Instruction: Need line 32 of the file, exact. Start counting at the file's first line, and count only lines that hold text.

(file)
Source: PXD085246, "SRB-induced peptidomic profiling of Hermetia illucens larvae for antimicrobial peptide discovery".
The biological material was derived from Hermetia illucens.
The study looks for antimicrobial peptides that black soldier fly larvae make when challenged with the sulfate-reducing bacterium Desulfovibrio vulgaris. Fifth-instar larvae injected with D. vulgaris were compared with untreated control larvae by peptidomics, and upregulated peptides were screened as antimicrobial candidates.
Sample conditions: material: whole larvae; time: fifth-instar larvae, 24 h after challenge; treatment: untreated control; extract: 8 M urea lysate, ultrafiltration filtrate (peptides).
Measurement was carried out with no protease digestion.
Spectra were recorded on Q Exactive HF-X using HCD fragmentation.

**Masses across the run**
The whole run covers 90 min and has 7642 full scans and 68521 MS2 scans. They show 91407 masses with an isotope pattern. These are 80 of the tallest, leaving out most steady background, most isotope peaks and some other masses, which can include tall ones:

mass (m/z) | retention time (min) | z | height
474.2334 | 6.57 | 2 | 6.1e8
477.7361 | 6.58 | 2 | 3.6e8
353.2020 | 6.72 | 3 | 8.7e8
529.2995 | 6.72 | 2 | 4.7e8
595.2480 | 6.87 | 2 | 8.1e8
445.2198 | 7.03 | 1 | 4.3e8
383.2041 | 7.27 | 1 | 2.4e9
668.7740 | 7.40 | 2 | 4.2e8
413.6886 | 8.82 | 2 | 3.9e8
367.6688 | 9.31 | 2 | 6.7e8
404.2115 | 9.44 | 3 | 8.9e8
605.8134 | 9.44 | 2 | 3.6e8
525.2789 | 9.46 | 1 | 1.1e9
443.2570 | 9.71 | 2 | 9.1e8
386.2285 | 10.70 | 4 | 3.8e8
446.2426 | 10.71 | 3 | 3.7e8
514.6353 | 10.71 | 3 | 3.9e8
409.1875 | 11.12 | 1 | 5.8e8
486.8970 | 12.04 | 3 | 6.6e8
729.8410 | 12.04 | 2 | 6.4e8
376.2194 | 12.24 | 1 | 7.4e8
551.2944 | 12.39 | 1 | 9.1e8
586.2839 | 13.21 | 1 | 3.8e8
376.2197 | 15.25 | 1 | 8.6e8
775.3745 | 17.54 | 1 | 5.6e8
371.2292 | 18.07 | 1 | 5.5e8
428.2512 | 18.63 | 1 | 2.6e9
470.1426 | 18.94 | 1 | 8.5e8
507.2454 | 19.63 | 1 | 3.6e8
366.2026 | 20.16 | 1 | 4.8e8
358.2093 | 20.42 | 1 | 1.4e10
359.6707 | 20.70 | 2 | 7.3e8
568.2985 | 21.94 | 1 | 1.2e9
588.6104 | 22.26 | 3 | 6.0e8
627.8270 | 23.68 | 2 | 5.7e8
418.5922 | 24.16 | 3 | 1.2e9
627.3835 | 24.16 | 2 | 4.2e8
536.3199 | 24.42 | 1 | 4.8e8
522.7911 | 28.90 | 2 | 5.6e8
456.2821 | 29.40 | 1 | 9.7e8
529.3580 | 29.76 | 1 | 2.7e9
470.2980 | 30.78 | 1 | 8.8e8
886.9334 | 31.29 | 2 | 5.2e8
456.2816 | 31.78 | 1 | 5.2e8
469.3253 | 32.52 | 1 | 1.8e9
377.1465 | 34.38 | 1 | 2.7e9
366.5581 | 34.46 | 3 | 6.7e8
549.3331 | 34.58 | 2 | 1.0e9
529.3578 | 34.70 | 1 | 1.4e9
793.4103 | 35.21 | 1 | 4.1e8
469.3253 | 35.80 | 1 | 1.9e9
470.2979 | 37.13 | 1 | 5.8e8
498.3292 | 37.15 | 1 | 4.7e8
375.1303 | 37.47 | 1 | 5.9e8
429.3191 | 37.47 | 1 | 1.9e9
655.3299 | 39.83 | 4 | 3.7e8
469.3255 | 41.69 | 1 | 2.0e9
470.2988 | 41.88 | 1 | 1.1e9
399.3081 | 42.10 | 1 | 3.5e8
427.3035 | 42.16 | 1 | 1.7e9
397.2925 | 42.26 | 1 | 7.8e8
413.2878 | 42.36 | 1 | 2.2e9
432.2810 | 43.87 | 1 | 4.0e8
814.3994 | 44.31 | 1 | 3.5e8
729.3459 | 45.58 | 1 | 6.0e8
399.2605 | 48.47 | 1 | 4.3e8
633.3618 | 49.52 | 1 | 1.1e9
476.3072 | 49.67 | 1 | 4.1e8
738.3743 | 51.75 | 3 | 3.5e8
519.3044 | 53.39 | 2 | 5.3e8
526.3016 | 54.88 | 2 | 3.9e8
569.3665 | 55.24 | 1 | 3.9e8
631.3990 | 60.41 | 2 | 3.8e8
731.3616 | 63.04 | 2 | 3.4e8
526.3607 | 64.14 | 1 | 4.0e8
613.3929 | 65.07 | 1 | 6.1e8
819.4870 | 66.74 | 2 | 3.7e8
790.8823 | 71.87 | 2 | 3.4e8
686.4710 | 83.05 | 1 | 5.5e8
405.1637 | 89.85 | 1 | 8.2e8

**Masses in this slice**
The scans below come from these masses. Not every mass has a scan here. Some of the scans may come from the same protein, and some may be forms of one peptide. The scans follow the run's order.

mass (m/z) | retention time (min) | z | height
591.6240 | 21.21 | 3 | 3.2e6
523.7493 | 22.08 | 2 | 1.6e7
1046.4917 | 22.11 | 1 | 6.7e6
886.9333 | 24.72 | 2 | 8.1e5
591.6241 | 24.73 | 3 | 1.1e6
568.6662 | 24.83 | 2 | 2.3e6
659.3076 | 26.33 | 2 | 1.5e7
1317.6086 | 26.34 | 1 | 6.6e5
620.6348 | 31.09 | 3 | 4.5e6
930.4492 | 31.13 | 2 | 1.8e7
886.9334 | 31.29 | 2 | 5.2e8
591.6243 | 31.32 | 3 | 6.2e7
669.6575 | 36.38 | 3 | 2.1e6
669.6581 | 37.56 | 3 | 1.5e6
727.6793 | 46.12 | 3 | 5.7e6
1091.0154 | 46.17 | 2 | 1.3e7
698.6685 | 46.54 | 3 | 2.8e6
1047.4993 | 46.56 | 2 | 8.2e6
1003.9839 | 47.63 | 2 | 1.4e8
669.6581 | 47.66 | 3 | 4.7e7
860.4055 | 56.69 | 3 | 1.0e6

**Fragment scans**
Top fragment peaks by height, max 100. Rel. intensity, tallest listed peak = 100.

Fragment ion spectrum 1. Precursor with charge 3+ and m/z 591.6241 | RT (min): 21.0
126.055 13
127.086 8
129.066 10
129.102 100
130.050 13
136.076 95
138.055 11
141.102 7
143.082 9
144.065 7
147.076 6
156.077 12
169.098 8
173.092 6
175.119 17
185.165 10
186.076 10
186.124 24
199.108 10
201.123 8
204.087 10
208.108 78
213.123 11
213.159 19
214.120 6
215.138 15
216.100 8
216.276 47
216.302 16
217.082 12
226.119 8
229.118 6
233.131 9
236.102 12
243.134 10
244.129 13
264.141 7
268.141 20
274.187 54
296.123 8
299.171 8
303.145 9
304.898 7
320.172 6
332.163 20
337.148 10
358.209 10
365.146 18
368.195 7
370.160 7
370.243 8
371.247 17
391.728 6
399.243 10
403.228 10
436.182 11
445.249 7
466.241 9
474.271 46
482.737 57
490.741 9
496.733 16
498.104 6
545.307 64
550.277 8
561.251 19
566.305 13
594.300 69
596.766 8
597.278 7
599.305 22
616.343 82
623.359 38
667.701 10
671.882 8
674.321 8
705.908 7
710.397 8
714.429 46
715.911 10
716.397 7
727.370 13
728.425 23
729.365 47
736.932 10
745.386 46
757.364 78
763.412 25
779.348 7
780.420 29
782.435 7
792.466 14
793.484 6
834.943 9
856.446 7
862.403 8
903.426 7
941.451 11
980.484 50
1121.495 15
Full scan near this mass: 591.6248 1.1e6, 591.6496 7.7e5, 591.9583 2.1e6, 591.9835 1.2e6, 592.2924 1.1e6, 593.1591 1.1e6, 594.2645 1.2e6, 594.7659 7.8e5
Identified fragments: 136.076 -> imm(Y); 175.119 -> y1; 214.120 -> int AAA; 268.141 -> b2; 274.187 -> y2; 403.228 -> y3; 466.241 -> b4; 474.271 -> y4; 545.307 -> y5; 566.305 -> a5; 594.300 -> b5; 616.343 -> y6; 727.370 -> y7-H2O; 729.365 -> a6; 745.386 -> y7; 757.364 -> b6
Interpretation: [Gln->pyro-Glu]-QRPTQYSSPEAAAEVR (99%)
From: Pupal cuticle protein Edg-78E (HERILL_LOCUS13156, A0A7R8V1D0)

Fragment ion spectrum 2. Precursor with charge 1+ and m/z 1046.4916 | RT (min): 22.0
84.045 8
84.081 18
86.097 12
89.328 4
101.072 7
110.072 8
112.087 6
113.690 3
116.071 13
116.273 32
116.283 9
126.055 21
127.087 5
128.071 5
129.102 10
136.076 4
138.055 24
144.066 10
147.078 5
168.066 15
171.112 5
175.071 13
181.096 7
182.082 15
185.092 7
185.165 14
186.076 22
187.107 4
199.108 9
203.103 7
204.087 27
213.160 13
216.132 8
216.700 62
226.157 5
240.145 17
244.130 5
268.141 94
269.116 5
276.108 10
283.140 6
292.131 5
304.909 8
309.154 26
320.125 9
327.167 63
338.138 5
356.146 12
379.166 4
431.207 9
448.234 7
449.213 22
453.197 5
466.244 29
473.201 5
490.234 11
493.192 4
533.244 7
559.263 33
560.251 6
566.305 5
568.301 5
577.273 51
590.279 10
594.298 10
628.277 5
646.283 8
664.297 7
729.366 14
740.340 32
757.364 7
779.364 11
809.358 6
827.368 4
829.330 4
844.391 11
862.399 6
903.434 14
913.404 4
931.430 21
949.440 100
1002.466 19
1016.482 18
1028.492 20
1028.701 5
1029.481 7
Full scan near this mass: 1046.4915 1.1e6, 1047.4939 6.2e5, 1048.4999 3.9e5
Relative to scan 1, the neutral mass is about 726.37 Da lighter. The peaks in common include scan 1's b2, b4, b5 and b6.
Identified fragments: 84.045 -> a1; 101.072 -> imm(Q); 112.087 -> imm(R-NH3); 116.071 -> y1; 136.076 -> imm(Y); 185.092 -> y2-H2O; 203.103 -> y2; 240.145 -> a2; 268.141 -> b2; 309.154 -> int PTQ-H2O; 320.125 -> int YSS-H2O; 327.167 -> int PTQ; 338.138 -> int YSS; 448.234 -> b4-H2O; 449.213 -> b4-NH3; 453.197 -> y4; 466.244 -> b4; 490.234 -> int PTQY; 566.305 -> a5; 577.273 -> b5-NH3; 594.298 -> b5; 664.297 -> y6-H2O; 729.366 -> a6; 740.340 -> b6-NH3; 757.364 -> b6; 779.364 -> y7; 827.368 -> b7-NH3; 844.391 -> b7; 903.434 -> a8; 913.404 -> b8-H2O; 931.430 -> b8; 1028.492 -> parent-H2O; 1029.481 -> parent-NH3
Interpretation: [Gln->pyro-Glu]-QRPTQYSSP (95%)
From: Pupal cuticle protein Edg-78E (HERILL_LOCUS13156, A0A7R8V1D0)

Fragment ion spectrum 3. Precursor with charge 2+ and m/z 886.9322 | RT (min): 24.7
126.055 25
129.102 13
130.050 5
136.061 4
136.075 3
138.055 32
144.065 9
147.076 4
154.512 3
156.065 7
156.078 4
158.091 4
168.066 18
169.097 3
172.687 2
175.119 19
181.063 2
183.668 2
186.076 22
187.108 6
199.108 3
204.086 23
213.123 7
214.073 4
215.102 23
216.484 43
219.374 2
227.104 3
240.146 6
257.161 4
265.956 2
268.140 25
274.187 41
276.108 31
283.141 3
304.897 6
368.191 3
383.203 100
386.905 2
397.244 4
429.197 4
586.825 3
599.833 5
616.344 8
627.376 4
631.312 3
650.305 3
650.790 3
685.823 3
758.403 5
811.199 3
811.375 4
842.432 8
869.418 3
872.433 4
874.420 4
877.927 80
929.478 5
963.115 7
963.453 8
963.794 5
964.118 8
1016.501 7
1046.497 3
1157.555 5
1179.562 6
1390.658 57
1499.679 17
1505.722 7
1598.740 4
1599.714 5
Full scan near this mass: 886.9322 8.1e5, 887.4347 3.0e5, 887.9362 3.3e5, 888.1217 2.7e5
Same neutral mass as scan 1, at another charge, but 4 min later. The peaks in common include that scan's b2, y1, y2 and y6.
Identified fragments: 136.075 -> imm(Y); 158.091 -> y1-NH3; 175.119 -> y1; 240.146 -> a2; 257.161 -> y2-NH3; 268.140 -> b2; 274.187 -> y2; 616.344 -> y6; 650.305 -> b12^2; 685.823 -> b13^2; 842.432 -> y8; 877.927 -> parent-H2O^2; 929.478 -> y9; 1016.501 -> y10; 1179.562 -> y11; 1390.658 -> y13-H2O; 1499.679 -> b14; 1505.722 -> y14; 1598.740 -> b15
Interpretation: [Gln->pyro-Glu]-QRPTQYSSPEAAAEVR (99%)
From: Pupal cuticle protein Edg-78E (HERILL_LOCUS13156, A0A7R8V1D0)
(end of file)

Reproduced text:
586.2839 | 13.21 | 1 | 3.8e8